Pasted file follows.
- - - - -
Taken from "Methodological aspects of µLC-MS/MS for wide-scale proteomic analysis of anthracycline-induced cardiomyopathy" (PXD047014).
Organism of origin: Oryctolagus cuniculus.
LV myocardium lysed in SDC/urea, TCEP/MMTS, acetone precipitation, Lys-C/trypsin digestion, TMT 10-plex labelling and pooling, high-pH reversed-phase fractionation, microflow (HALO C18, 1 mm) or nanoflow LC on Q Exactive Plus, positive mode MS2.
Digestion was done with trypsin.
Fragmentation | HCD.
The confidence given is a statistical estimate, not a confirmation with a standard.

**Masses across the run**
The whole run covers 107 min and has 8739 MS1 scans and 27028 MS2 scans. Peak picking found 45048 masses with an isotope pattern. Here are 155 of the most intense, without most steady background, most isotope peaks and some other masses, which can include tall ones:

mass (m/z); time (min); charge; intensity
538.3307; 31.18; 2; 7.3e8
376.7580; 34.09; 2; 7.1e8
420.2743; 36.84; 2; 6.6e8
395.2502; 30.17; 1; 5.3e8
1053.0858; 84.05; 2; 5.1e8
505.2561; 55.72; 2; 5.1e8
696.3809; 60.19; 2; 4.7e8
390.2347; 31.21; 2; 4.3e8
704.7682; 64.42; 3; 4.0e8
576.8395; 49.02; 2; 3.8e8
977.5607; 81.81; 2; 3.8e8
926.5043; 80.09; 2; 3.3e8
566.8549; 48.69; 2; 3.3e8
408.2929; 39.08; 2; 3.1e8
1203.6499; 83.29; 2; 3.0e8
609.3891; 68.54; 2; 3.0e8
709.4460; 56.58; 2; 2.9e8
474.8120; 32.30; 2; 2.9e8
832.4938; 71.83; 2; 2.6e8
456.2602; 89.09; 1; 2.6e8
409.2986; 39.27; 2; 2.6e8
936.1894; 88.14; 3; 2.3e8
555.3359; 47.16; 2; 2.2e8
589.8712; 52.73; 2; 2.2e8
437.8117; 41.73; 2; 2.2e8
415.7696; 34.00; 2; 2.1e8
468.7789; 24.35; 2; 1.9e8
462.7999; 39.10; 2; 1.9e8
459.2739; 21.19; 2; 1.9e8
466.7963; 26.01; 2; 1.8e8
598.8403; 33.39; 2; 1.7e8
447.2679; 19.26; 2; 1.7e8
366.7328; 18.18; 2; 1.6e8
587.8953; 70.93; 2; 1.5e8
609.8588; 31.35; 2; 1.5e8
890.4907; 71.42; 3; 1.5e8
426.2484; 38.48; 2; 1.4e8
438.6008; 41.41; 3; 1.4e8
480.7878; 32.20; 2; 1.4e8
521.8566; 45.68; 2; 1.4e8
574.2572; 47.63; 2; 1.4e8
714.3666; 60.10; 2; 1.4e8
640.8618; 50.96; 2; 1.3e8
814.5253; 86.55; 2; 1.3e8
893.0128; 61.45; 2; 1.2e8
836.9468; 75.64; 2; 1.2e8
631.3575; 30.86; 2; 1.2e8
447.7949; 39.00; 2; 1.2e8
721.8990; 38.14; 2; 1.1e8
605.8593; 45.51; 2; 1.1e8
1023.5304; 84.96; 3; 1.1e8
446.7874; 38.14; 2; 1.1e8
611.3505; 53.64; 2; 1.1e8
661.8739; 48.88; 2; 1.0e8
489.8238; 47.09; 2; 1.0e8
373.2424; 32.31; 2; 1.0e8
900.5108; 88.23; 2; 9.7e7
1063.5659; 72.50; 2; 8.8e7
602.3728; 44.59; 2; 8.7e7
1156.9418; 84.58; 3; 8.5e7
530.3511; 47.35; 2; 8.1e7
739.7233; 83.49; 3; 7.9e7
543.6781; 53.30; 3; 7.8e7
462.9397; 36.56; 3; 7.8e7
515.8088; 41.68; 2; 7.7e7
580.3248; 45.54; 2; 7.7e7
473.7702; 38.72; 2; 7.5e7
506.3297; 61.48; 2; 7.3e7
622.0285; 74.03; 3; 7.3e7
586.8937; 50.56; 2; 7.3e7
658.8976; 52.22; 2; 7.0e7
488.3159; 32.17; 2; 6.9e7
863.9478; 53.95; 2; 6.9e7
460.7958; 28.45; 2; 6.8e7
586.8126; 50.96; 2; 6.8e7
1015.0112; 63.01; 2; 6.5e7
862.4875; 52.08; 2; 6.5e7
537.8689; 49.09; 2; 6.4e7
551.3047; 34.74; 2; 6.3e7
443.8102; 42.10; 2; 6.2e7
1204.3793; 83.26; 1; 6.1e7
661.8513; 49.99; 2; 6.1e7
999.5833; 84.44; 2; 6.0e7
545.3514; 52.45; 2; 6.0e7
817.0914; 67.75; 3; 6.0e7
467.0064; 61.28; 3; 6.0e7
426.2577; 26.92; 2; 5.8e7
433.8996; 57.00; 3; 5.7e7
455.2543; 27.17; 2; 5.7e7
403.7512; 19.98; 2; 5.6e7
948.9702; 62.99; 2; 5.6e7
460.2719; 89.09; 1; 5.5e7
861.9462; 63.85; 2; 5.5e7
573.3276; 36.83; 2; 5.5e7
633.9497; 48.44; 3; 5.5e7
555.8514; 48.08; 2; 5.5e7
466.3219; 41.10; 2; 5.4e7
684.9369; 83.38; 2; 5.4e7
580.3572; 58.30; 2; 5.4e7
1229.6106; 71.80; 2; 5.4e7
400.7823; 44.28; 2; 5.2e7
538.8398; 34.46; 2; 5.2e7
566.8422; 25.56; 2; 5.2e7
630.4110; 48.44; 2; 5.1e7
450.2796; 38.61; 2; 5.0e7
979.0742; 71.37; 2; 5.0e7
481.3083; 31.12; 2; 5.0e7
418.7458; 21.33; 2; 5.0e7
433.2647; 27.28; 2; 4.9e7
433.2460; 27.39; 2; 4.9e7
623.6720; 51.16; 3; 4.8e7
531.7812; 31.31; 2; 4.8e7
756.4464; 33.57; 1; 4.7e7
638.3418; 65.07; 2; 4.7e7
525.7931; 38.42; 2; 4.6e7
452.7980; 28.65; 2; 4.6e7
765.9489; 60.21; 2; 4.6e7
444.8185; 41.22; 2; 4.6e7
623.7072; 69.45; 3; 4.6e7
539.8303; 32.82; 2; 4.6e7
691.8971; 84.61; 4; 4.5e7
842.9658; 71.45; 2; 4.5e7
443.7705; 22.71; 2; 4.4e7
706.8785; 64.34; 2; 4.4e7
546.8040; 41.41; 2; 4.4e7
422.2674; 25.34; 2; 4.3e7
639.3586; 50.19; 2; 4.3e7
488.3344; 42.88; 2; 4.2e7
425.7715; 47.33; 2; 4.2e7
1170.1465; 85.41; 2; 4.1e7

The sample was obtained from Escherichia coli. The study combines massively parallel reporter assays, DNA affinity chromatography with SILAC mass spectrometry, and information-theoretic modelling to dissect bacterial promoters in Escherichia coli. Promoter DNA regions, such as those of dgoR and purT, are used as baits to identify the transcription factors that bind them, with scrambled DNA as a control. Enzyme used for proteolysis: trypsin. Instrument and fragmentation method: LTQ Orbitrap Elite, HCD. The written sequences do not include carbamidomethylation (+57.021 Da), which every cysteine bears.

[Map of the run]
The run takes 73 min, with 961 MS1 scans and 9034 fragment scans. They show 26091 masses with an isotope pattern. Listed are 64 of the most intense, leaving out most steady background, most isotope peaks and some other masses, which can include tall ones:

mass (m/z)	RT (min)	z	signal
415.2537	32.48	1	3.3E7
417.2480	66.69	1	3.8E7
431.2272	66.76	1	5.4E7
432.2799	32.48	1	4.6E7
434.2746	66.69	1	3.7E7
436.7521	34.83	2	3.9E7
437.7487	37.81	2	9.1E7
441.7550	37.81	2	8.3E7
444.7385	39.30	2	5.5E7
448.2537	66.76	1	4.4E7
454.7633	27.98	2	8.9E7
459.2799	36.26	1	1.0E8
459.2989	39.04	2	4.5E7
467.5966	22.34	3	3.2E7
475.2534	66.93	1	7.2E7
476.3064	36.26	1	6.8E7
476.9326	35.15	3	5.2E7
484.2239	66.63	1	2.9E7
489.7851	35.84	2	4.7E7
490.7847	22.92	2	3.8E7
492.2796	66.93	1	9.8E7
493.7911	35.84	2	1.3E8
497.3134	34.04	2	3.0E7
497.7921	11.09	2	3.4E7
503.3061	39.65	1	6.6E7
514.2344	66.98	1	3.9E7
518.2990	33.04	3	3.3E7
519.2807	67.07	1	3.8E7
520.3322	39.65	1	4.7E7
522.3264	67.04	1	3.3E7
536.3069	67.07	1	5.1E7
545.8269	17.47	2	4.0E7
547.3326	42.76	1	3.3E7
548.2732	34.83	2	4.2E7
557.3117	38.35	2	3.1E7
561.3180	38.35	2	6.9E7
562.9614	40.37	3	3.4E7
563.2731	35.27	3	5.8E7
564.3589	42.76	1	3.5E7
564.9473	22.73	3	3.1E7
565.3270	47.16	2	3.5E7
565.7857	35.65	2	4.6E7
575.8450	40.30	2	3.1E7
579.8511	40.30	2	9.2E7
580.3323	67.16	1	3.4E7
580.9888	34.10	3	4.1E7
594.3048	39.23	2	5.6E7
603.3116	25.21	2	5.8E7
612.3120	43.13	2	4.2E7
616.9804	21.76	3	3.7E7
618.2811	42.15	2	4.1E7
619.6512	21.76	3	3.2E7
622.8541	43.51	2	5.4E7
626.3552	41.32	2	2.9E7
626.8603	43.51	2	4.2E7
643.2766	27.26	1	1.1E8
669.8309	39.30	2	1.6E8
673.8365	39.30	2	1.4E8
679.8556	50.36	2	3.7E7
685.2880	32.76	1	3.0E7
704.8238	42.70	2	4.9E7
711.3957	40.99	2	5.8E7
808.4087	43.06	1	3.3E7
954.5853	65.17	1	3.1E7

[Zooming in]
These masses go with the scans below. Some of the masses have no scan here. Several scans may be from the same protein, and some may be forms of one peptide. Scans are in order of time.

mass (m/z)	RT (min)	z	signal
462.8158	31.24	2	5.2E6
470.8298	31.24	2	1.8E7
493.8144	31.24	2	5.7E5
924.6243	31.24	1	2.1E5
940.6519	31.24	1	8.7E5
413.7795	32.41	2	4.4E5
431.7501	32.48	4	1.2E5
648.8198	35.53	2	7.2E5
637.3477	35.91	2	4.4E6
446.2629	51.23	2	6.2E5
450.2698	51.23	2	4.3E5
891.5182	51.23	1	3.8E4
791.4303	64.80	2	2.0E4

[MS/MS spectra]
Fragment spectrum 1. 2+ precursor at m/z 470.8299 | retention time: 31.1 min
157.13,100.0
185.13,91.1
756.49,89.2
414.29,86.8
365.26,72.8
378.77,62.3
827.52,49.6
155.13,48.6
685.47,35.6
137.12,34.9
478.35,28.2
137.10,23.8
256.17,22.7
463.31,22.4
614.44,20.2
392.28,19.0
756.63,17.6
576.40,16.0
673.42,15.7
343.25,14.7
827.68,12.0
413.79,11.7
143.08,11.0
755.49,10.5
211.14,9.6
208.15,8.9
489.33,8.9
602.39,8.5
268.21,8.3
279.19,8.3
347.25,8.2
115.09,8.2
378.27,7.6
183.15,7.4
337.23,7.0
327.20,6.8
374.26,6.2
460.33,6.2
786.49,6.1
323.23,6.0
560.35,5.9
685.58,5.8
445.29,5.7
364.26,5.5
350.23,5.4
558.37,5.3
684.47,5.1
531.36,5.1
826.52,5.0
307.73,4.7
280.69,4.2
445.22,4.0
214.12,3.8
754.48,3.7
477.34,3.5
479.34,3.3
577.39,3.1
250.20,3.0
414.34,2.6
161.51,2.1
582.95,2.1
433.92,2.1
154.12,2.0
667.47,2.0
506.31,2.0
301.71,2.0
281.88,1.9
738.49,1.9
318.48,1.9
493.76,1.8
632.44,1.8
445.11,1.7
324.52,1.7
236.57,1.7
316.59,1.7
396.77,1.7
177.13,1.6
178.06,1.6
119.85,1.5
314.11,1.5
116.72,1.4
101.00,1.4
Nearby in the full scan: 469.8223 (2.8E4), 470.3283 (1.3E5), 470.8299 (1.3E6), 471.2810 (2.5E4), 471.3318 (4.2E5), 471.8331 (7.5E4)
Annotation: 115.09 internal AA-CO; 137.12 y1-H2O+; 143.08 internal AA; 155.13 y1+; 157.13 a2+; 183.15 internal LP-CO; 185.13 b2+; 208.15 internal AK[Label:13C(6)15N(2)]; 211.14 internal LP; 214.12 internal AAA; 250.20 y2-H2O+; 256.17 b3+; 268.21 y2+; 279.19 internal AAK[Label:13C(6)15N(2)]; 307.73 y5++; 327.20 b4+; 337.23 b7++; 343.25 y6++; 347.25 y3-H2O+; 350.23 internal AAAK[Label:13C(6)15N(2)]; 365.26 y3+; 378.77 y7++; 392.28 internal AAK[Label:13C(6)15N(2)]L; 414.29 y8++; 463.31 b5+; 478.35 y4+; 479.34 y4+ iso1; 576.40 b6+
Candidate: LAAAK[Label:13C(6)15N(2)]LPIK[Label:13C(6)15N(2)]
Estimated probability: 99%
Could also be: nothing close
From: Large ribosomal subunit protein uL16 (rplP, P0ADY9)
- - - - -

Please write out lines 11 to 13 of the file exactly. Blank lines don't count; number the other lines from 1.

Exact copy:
376.7580; 34.09; 2; 7.1e8
420.2743; 36.84; 2; 6.6e8
395.2502; 30.17; 1; 5.3e8